Saturday was our biggest day at White Springs, and I'd actually had plenty of sleep--six hours or so. We all started picking---warming up for our show---by about 10:00 in the morning, because our set was scheduled for 11 on the Old Marble Stage, the festival's old, historic main stage.
The rain held off for the morning, so we ran through quite a few songs and tunes. Then, somehow, we hit on a particular Bill Monroe number called "Stoney Lonesome". Recorded by Bill in the 1950s, the tune is named after a place in Indiana, and not many people play it now. But it's an absolutely amazing number if you get it to sound right, and this weekend we had the folks to do that: John Hedgecoth, who'd played a stint on banjo for Monroe and is a national authority on Bill's old tunes; me, and I like to play Monroe stuff; Chris, who's been studying (and recording) Monroe-style tunes for years; and fiddler Jenny Leigh Obert, who's been studying Monroe and Kenny Baker, one of his great fiddlers, fanatically. So when we tried playing "Stoney Lonesome", it worked. It sounded RIGHT. Everybody was aiming in the same direction, going for an in-depth Monroe sound, with the spirit and drive Bill and his fiddlers put into the tune to begin with. So we added the number into the show.
I'd thought, when I first saw our 11:00 set time on the festival schedule, that it was way too early to draw a crowd. "Who's going to be there at 11?" ---but I was wrong! We had a big crowd, and they were very nice to us. We kicked things off with Monroe's "Toy Heart" and Chubby Anthony's "Stay Out of Your Way", and then veered into some more obscure and original material sung by Chris and John. The audience ate it up, enjoying every instrumental break. And now, it was time for "Stoney Lonesome". We played that tune for the very first time on stage, and it worked great. We finished up with "Helton Creek", and the audience really liked it all. And there wasn't a drop of rain!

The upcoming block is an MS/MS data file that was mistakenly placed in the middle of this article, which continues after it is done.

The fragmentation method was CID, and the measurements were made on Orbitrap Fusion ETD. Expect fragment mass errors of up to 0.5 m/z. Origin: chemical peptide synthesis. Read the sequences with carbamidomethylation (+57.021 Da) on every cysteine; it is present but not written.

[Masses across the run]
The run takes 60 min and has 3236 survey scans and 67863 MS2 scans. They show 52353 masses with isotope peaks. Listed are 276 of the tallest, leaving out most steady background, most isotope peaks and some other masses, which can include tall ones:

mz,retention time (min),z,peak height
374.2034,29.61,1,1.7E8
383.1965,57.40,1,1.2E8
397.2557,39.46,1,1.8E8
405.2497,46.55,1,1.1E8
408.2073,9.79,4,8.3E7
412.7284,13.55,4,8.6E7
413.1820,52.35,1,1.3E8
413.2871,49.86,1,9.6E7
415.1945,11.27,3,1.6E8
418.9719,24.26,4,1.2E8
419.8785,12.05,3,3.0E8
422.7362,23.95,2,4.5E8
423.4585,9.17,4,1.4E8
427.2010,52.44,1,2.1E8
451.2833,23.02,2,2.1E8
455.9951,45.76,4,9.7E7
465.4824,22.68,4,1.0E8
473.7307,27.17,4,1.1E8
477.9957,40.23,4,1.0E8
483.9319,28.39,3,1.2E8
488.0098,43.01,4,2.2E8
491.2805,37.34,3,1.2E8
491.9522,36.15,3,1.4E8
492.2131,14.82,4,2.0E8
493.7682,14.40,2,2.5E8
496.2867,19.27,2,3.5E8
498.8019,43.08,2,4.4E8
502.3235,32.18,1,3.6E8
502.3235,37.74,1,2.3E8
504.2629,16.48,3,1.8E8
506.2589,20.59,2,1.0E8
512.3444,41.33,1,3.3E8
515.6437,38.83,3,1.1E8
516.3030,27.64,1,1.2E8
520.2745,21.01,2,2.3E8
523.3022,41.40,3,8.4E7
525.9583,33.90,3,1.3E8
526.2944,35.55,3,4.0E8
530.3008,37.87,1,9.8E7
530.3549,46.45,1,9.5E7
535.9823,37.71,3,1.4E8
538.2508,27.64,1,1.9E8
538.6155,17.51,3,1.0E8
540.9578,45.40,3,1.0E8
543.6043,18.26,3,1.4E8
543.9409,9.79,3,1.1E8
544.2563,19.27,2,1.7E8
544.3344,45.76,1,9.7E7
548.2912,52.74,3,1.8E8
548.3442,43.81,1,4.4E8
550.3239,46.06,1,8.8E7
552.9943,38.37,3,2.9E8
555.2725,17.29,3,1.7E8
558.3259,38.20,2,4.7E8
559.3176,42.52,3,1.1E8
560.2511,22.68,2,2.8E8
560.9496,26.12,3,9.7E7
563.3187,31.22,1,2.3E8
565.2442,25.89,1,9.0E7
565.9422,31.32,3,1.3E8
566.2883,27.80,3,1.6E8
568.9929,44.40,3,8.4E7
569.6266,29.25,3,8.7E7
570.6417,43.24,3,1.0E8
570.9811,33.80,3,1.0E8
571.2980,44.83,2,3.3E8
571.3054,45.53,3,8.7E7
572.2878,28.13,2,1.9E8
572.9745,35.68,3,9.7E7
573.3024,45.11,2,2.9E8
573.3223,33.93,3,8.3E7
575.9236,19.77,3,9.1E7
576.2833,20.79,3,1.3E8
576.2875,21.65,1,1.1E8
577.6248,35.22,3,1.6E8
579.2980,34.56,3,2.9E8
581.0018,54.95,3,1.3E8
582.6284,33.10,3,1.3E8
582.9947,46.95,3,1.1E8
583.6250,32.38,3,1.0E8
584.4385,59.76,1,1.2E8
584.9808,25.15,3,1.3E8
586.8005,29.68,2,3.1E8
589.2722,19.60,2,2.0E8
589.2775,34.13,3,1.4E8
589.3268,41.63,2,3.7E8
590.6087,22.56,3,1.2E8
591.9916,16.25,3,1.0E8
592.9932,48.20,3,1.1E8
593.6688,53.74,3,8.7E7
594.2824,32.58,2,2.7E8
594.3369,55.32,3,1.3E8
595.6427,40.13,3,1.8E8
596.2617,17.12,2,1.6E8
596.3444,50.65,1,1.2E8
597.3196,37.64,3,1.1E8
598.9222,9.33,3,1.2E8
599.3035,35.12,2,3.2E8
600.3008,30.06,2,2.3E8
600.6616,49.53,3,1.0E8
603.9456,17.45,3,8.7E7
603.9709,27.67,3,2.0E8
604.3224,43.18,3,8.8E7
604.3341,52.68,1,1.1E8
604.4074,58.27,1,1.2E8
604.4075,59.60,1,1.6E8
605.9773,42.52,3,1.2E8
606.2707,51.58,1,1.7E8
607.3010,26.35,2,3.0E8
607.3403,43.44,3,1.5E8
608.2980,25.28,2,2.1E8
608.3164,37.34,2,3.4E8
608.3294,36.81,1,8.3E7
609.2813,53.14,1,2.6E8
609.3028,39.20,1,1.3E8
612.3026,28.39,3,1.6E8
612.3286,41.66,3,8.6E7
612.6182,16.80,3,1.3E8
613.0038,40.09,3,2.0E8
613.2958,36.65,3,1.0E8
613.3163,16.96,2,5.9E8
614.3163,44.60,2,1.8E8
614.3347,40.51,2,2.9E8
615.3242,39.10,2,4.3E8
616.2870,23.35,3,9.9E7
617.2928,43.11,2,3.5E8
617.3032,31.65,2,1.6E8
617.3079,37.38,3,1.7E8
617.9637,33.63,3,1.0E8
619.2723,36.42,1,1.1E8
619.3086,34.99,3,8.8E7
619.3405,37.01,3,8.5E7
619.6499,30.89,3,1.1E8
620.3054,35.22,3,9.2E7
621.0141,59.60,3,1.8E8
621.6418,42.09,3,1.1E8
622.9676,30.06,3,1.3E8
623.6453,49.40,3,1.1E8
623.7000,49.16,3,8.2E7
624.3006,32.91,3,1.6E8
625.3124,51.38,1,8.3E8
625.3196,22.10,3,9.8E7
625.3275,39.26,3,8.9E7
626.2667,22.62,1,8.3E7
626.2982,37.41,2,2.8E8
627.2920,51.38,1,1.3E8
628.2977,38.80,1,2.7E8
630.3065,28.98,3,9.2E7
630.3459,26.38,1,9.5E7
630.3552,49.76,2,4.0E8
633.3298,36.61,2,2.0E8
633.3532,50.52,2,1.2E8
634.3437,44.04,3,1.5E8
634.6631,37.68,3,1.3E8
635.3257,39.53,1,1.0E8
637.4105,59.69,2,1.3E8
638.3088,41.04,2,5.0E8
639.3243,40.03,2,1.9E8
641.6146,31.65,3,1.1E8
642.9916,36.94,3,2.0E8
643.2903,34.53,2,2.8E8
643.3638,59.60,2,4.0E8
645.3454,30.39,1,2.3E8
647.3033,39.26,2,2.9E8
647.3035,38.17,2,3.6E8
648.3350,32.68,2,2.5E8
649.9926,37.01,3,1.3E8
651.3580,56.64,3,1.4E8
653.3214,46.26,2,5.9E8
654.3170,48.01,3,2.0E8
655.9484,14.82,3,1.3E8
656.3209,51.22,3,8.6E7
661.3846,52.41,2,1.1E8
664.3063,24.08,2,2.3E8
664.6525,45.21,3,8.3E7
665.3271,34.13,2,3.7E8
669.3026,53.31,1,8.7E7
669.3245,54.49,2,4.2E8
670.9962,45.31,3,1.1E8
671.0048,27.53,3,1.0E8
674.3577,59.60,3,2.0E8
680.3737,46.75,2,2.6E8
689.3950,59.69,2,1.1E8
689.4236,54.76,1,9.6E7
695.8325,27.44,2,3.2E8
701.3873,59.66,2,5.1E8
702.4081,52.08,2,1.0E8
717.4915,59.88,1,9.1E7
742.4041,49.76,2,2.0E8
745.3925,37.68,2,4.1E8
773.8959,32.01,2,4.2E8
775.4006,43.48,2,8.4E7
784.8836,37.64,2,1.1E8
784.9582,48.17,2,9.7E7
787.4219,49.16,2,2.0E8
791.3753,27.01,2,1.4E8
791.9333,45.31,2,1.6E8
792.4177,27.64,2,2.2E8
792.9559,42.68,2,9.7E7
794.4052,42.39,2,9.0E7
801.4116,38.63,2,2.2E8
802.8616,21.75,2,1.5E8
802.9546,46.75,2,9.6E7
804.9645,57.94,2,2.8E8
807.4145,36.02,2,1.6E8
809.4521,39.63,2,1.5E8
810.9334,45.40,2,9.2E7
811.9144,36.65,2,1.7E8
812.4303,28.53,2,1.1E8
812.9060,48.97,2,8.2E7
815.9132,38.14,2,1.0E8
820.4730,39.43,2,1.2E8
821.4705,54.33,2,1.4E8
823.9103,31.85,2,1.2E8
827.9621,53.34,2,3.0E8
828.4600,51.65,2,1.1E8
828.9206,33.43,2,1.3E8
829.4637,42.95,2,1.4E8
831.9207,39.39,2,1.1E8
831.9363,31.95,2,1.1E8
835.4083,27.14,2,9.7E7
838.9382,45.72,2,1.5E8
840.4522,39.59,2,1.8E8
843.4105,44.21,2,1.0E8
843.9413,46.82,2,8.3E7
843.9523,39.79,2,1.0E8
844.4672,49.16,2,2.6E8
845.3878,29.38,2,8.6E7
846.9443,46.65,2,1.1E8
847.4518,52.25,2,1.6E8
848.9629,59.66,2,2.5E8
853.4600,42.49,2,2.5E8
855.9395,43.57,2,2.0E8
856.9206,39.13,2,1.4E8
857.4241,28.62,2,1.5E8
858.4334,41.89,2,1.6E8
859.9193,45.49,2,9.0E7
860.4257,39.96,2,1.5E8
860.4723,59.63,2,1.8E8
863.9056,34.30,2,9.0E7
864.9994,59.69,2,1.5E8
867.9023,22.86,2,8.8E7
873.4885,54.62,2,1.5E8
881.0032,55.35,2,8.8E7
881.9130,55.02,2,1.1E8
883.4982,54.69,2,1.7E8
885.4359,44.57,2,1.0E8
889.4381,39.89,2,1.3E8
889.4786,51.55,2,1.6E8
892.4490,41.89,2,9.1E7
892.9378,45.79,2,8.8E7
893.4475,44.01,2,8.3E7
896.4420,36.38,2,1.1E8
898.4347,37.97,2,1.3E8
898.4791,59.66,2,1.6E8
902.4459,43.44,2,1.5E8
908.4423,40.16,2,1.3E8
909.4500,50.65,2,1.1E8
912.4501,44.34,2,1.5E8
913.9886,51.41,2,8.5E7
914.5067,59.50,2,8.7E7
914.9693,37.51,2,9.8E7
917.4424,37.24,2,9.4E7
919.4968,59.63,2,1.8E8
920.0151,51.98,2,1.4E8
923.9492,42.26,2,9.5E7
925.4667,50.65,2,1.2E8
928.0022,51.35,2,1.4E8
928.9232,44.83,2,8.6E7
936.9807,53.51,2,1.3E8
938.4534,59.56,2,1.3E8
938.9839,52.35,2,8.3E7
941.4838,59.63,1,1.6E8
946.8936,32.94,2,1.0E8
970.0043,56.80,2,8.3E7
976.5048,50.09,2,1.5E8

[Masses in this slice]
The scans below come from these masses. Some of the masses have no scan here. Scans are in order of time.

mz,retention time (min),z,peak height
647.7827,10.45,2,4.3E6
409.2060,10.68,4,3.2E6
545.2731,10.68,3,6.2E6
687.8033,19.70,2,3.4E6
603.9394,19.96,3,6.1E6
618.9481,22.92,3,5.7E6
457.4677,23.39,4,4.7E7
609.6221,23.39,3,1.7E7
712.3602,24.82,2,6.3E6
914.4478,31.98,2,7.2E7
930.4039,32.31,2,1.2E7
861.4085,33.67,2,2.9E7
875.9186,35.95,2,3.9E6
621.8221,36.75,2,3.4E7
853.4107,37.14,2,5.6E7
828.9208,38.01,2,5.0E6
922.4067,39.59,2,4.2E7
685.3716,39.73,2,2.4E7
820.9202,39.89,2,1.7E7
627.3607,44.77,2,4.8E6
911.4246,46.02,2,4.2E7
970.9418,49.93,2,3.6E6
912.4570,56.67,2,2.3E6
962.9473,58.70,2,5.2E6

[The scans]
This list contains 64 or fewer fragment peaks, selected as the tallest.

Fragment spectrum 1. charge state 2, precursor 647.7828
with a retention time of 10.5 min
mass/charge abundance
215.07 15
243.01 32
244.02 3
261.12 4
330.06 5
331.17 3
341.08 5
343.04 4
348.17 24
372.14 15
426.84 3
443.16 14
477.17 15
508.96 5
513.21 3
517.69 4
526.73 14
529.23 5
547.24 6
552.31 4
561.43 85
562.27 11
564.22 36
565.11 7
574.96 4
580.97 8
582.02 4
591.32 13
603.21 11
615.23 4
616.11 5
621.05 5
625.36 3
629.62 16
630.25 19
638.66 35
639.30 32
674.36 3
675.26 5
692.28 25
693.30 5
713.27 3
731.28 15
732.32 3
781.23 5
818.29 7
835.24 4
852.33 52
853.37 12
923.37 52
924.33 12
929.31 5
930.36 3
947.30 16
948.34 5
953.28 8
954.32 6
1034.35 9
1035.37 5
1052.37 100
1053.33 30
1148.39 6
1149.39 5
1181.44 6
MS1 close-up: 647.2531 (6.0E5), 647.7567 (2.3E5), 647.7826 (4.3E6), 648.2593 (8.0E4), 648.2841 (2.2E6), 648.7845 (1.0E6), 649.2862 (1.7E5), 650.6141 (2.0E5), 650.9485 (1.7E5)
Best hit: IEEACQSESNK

After the set, we went back to the campground. Now it was time for some relaxing and more picking until 3:00, when we planned to back up our friend Dale Crider on his own set. But this weekend being the rainiest I remember lately, it started to rain. In fact, it was raining hard by about 1:00, and showed no signs of quitting at the 3:00 show time. So John, who'd brought his big van, gave us all a ride over to Dale's stage, and each of us made a mad dash to get under cover.
We were all pretty wet by the time we got under the tent and Dale started his set. The rain was coming down so fast that the sound men had to turn off the system, and we played all-acoustic. But this didn't faze Dale Crider, who's an understated but great natural showman. He simply carried on, and had the whole crowd singing along with him on Will McLean's "Hold Back the Waters" and his own "Tallahassee Wolf". The rain was pouring down a few feet away, but Dale pulled off a great success.
Chris and I had a mandolin workshop scheduled for 4:00 nearby, but as Dale's set finished we saw that the rain had really set in for a while. John carried us over to the workshop tent, and about a dozen dedicated, determined mandolin students showed up. We played a few mandolin tunes, answered a lot of questions, and tried to be heard over the downpour. I think the students learned something to take home with them, and we sold some CDs and Murphy Method DVDs. That sure helps with the gas money.
About suppertime the rain finally stopped, thank goodness. We clustered under an awning in the campground, and spent the evening talking and picking. Dale Crider, old game warden and coon-hunter that he is, regaled us with a hilarious story about "Coon Dogs A-Go-Go", an official Florida Game & Fish Department event at Daytona Beach in 1970. (No, I'm not making that up. You'll have to hear the story from Dale.) Finally we all got into some high-powered picking which went until after midnight.
It was a good day.